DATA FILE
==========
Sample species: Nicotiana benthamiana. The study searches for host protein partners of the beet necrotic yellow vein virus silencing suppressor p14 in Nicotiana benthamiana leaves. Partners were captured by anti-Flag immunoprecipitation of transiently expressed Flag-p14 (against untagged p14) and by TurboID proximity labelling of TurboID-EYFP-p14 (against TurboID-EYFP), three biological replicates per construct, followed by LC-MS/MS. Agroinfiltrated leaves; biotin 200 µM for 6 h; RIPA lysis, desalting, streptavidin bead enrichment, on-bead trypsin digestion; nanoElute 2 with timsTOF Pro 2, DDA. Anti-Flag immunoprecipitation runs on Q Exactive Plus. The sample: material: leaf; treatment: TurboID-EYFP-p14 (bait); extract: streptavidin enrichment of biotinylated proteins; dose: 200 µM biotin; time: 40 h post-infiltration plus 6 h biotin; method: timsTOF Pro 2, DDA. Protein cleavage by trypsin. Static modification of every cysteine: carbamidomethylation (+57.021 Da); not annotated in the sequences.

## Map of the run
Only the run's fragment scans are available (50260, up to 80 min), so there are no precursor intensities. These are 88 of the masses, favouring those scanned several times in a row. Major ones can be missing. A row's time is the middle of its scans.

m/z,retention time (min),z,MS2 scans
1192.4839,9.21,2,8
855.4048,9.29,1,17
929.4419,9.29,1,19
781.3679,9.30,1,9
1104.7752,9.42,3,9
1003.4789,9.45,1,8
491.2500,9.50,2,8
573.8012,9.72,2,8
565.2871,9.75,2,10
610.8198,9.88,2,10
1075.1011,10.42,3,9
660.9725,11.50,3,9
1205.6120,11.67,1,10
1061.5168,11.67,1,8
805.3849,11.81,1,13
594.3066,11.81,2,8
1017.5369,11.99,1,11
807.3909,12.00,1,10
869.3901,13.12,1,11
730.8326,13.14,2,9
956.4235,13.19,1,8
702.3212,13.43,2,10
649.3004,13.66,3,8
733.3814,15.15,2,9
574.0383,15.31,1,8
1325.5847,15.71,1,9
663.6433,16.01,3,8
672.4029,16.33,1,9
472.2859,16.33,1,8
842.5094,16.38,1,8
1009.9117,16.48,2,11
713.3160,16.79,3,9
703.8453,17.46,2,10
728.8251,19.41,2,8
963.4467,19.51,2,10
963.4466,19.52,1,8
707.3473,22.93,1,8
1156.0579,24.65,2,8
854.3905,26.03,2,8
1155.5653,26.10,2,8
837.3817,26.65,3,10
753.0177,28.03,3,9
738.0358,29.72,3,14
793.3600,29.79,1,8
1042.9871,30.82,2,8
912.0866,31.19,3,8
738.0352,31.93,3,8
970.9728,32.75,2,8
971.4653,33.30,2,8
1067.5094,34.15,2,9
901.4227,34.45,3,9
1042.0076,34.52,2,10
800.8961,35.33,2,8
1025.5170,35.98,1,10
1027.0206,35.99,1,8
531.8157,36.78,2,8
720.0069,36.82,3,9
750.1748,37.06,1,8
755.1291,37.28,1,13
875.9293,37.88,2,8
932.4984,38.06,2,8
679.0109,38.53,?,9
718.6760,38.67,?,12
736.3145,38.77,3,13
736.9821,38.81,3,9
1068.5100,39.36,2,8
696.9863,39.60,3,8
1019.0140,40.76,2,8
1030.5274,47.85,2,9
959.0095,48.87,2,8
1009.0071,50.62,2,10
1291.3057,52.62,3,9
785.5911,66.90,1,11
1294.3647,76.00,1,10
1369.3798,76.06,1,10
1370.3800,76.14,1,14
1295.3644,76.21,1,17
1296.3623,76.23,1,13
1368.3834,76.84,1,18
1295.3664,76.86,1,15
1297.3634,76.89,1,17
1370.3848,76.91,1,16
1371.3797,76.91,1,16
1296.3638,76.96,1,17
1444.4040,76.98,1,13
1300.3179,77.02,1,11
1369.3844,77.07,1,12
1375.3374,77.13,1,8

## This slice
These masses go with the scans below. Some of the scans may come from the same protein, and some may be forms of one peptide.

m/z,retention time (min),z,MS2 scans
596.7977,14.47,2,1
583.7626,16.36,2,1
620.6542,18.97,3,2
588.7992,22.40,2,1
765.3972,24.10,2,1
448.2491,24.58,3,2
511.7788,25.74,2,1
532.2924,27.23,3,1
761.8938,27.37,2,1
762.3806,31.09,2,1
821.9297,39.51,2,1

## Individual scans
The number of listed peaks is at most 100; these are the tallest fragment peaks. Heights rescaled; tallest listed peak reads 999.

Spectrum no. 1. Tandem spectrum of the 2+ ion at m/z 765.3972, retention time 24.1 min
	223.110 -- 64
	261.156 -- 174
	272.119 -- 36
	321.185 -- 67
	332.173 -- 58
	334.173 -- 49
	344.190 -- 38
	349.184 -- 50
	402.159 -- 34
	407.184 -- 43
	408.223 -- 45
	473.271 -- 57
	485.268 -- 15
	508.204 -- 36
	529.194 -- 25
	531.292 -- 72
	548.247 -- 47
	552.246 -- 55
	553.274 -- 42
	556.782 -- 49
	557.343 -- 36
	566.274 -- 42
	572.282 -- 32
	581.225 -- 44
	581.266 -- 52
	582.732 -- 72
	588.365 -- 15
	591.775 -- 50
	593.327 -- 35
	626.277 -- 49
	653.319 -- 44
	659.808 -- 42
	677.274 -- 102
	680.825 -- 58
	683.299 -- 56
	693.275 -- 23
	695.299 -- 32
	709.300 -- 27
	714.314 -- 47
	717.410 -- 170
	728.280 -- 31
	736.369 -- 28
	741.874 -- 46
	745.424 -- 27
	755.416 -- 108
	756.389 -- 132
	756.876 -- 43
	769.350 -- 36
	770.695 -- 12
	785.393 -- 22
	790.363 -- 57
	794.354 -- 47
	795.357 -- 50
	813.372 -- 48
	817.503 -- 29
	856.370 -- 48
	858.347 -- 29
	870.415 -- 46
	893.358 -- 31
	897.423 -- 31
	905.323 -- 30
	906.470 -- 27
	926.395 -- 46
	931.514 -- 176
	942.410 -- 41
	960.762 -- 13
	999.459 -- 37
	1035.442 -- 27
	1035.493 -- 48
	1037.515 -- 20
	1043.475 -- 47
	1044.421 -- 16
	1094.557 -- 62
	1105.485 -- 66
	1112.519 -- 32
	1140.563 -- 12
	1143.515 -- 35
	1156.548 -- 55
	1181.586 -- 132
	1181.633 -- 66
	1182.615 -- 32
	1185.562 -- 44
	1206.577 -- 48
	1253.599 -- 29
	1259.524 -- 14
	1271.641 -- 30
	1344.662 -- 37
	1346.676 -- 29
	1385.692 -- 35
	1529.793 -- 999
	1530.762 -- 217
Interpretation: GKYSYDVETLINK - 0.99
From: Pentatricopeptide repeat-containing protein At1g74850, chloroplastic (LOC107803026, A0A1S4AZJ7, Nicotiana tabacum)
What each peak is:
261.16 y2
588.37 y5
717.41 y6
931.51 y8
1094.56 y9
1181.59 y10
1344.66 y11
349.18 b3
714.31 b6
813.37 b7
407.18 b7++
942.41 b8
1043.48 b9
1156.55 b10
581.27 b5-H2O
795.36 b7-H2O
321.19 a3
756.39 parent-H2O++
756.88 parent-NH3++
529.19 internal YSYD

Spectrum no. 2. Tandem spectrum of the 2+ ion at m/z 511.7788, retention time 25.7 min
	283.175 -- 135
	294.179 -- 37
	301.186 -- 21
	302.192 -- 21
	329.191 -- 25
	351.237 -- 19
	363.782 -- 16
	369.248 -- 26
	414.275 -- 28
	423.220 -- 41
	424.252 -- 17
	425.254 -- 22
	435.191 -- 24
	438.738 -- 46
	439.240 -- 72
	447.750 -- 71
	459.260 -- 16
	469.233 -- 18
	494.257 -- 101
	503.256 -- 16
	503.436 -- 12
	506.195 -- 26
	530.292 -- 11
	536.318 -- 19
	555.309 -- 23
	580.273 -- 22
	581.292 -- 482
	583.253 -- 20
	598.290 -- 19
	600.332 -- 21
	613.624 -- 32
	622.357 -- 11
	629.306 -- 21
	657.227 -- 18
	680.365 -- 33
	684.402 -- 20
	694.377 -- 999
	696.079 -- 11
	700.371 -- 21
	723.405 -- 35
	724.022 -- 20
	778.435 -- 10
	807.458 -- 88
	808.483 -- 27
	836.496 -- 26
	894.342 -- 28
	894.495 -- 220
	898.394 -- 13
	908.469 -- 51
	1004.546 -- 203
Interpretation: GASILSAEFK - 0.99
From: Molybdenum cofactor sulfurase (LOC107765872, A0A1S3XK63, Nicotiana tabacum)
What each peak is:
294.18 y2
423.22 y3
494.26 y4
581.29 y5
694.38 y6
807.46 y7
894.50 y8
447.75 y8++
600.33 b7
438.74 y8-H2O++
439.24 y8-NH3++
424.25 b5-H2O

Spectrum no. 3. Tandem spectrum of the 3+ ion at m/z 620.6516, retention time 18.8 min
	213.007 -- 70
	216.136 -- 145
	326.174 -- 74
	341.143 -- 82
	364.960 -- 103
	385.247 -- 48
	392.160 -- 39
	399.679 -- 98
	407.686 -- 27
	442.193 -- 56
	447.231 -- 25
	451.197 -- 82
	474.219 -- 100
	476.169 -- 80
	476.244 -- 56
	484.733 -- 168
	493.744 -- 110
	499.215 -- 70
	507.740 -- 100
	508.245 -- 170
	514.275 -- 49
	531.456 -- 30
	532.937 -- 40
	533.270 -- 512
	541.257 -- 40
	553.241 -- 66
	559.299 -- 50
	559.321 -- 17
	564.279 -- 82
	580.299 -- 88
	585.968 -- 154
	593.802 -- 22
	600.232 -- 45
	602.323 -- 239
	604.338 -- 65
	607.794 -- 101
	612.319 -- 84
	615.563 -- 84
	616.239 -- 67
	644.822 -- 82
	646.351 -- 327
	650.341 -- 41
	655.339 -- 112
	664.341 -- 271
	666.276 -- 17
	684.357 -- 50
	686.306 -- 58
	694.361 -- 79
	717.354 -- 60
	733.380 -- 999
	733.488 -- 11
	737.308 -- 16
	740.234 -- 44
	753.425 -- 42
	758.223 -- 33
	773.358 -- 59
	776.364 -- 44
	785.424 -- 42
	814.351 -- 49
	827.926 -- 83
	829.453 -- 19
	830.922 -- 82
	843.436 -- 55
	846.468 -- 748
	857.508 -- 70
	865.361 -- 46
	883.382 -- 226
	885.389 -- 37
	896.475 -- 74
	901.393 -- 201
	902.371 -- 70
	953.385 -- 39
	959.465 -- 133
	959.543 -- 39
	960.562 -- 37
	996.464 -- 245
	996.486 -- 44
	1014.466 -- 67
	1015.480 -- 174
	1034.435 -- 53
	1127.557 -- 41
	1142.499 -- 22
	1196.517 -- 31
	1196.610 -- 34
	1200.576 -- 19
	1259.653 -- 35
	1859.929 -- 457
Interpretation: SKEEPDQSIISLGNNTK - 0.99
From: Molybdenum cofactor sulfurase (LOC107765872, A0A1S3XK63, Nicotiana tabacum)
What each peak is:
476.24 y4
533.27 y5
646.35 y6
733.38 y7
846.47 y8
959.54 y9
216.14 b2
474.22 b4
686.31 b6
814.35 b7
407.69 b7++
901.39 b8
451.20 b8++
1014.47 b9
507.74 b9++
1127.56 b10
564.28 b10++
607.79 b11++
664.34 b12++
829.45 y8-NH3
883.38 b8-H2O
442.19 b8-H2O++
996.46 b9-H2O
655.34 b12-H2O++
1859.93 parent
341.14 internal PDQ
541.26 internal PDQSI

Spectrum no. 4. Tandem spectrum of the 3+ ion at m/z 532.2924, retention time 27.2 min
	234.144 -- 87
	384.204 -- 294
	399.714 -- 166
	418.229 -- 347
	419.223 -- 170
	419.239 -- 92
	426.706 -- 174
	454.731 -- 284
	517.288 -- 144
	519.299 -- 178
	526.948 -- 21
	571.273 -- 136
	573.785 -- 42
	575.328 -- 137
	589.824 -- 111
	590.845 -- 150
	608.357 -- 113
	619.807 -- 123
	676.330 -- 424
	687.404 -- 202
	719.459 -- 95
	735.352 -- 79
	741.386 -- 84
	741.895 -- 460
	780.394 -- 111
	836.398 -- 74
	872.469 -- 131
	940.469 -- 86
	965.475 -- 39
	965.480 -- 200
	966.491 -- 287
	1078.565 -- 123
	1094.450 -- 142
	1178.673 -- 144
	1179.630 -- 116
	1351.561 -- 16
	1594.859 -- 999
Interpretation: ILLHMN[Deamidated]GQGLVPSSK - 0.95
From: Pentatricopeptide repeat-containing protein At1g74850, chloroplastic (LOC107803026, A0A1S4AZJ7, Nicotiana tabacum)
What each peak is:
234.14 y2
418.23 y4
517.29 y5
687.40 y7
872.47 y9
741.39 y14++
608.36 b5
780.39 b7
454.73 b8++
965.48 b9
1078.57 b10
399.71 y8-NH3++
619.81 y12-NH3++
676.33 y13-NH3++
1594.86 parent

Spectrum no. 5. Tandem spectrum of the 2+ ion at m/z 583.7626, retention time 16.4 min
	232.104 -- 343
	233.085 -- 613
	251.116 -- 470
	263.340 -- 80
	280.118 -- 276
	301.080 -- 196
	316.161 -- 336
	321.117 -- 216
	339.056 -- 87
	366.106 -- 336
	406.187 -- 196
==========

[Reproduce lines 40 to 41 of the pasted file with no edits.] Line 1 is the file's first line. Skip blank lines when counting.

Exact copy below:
963.4466,19.52,1,8
707.3473,22.93,1,8